That Greek constant
I evidently can’t say “” in the title to a post. Today I’ve seen a lot of people talking about “ Day”, though, so I suppose I’m expected to do so as well. So I will.
I hate day. Hate hate hate hate hate this day. Hate it. Hate every simpering stupid vacant mathematics-insulting moment of it. Hate the sensibility that thinks anyone will like it. Hate the implied insult to mathematics by its belief that anyone would be entertained by it.1
Let me put it this way: why don’t we have a “The Sky Is Blue Day”? It’s about as obvious. The constant shows up everywhere for very good reasons, and once you’re really comfortable with it you’re just not that impressed. There has to be some constant satisfying any one of its definitions, and those all have to be the same thing. Beyond that, the decimal expansion — 3.1415926535… — is purely an accident of our notation for real numbers. When I see the same taped-glasses pedants who whine that the year 2000 is only an accident of base ten turn around and join in this silly fetishization of it’s incredibly depressing.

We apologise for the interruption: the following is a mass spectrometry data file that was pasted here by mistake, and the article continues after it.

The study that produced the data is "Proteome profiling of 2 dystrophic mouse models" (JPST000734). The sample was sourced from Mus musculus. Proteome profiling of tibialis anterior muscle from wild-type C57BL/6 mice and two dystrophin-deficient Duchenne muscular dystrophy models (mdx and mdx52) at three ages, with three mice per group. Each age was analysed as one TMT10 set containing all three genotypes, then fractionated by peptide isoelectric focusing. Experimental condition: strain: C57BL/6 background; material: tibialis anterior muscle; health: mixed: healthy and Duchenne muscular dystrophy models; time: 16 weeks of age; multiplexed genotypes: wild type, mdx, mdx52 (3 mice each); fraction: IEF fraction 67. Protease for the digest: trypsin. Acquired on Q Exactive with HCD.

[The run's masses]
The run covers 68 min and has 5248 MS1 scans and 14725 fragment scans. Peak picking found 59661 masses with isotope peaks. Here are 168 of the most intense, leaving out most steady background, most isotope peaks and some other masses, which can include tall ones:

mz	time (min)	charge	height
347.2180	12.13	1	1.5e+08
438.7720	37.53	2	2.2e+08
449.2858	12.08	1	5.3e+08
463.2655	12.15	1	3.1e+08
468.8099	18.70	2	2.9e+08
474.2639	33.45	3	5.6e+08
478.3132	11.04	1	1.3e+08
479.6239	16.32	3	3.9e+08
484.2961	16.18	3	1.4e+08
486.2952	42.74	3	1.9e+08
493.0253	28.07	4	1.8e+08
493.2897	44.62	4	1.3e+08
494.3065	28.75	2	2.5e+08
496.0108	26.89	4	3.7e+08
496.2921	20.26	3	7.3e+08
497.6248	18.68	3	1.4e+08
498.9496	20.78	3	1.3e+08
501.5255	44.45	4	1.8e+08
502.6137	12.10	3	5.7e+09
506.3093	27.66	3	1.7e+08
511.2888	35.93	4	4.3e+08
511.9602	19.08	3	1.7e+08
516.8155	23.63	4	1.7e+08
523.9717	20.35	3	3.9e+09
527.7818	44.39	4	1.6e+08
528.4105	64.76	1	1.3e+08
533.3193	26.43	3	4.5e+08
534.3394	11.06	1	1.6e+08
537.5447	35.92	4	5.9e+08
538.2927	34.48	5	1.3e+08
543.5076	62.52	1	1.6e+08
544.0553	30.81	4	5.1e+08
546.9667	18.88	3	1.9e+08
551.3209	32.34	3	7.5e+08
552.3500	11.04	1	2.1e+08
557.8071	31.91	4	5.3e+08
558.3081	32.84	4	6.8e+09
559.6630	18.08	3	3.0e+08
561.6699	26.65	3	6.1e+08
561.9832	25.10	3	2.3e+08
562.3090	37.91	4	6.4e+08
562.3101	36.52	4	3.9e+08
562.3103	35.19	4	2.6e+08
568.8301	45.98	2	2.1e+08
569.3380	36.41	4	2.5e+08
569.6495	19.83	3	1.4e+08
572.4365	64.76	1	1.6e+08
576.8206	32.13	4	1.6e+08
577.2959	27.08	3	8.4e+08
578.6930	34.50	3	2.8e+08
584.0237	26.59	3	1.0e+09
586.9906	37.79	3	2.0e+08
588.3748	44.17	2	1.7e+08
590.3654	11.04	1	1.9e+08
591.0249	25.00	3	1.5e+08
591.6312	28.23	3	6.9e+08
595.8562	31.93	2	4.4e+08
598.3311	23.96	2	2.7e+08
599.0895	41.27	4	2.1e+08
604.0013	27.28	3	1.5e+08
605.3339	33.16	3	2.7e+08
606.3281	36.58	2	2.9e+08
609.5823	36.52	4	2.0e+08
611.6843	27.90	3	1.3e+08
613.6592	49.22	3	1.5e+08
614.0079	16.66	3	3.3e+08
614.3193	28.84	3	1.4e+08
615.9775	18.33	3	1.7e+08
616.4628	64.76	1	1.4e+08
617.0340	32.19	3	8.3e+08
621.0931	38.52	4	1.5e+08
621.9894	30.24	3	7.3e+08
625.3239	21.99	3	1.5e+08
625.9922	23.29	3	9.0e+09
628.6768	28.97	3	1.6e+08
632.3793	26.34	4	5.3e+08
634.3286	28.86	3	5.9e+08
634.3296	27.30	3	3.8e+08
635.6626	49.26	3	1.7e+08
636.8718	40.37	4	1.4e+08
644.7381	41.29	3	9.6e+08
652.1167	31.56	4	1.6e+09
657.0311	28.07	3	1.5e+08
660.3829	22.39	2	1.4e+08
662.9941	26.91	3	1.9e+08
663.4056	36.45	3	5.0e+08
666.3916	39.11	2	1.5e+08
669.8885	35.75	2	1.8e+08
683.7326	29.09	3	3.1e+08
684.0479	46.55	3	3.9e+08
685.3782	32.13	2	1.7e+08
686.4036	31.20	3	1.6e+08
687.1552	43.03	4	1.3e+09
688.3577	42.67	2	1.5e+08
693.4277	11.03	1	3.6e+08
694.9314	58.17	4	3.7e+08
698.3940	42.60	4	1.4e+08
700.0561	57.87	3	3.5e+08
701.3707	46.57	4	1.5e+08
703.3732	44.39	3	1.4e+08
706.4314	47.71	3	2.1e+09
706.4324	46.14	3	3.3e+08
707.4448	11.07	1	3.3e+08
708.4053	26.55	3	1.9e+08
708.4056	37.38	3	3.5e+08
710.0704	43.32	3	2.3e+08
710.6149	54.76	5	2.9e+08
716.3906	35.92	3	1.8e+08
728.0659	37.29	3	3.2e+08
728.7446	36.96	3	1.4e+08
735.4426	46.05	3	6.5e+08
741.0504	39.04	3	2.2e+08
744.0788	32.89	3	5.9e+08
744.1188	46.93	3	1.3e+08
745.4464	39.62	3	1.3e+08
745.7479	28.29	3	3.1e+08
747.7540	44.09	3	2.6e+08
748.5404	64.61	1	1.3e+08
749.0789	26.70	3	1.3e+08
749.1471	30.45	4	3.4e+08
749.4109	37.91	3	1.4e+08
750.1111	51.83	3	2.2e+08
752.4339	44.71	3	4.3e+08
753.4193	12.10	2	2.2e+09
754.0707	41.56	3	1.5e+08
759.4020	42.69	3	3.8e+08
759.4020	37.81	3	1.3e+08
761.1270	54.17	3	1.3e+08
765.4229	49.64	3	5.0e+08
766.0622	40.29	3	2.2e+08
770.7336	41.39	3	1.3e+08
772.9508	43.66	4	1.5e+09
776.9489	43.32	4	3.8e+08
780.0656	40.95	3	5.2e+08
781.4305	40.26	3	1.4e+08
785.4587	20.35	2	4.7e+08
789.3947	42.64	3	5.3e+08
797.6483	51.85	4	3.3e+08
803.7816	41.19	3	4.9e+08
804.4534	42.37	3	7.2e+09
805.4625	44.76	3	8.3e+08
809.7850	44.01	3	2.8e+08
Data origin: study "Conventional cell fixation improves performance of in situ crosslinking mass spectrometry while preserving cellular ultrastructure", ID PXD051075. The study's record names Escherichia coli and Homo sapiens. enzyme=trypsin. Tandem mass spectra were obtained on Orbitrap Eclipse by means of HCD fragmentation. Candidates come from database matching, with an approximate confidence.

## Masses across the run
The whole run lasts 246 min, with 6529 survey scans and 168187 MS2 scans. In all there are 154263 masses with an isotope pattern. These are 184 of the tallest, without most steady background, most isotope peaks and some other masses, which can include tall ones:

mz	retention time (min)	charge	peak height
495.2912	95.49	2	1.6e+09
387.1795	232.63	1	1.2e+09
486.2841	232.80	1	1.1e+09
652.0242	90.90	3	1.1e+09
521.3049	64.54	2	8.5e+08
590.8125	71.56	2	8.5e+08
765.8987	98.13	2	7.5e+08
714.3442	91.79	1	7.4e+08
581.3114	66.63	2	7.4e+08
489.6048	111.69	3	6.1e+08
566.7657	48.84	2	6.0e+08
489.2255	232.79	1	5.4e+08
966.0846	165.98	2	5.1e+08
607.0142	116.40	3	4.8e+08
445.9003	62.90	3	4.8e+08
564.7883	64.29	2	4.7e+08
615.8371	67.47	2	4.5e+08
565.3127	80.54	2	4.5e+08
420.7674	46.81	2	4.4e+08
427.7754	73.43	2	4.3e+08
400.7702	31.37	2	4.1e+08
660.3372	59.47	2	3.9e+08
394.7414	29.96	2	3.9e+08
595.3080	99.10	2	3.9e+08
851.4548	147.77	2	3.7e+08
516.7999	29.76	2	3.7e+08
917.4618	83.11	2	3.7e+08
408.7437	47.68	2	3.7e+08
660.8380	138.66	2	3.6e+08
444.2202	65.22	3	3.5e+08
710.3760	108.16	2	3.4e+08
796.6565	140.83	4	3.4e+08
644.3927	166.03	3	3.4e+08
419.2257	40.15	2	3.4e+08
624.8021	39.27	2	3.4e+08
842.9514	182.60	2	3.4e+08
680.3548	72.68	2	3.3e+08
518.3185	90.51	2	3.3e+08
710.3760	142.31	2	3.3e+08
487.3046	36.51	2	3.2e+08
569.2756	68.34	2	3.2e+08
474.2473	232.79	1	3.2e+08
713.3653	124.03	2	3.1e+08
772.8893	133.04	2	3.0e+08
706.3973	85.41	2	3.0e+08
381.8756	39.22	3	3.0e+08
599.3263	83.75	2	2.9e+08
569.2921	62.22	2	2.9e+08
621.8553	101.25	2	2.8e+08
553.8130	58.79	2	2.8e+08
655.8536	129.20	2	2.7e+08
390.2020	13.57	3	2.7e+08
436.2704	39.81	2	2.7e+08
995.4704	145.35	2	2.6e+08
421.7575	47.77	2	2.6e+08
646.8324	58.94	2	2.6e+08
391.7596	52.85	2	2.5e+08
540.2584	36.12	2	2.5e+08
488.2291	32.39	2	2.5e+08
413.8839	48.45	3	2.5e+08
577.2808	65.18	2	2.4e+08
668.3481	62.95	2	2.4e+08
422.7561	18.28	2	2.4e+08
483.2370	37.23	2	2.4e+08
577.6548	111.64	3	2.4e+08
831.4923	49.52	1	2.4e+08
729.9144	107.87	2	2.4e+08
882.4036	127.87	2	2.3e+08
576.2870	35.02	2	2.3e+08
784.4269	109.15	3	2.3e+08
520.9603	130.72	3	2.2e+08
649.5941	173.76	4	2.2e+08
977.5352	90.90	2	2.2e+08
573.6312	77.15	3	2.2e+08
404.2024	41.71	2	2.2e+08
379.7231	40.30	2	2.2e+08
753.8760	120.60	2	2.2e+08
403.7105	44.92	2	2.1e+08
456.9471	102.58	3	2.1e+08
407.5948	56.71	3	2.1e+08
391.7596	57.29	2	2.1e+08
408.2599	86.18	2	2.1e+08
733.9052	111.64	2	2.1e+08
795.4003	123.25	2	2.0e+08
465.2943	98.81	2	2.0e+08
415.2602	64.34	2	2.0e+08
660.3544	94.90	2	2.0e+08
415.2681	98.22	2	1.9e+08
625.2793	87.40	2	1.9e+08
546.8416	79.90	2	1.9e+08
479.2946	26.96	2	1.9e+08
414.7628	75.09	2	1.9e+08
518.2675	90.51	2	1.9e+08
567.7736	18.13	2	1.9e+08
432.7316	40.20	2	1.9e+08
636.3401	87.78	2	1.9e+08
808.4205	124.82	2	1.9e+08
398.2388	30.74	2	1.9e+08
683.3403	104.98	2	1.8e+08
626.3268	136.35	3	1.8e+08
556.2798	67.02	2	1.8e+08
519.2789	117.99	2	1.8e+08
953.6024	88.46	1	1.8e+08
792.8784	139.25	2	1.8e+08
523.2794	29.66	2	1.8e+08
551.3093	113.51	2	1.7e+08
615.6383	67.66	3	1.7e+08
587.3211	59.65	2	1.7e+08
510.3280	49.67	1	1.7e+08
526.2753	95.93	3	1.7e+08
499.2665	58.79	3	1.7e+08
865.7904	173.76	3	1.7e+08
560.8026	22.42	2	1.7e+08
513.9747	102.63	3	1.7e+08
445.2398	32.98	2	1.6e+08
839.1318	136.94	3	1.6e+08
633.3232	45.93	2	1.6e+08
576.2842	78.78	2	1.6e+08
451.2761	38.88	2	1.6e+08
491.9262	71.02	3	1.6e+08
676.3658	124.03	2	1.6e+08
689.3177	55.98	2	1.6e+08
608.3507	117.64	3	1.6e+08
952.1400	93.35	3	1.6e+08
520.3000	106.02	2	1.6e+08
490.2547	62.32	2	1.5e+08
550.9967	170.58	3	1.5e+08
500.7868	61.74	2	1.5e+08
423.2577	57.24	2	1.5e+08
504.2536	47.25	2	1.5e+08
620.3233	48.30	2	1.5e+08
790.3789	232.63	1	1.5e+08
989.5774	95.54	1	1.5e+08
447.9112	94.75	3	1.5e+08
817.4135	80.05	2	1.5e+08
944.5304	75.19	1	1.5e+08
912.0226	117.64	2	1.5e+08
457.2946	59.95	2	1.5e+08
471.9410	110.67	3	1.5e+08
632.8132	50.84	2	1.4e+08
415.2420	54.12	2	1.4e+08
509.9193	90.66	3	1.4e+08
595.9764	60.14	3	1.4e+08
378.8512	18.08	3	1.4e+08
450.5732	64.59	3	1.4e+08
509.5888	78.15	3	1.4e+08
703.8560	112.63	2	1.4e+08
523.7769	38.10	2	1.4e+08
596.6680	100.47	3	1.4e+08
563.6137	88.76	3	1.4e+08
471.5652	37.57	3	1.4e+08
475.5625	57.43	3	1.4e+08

And then there’s the argument that this sort of thing acts as a springboard for mathematical interest. Listen carefully here: the only people who care about Day are already interested in at least applications of mathematics. That has such-and-so a value isn’t going to win any converts, and recitations of its decimal expansion make nonmathematicians think we’re all some sort of social outcasts who have nothing better to do with our time than that — if that’s what mathematics is, why bother going into such a dry and boring subject? Besides which, Lore Sjöberg said it best: “A value of pi that’s accurate to the 31st digit is good enough to measure the circumference of the entire universe within one proton, so anything beyond that is bordering on the mathsturbatory.”
Anyway, works the way it does for all sorts of good reasons, and it’s very well understood why. There are other constants with just as complicated expansions that we have very little idea why they work the way they do. Why not come up with a day for Feigenbaum’s constant?
So, mathematicians throw off the shackles of Day.
1 With apologies to Roger Ebert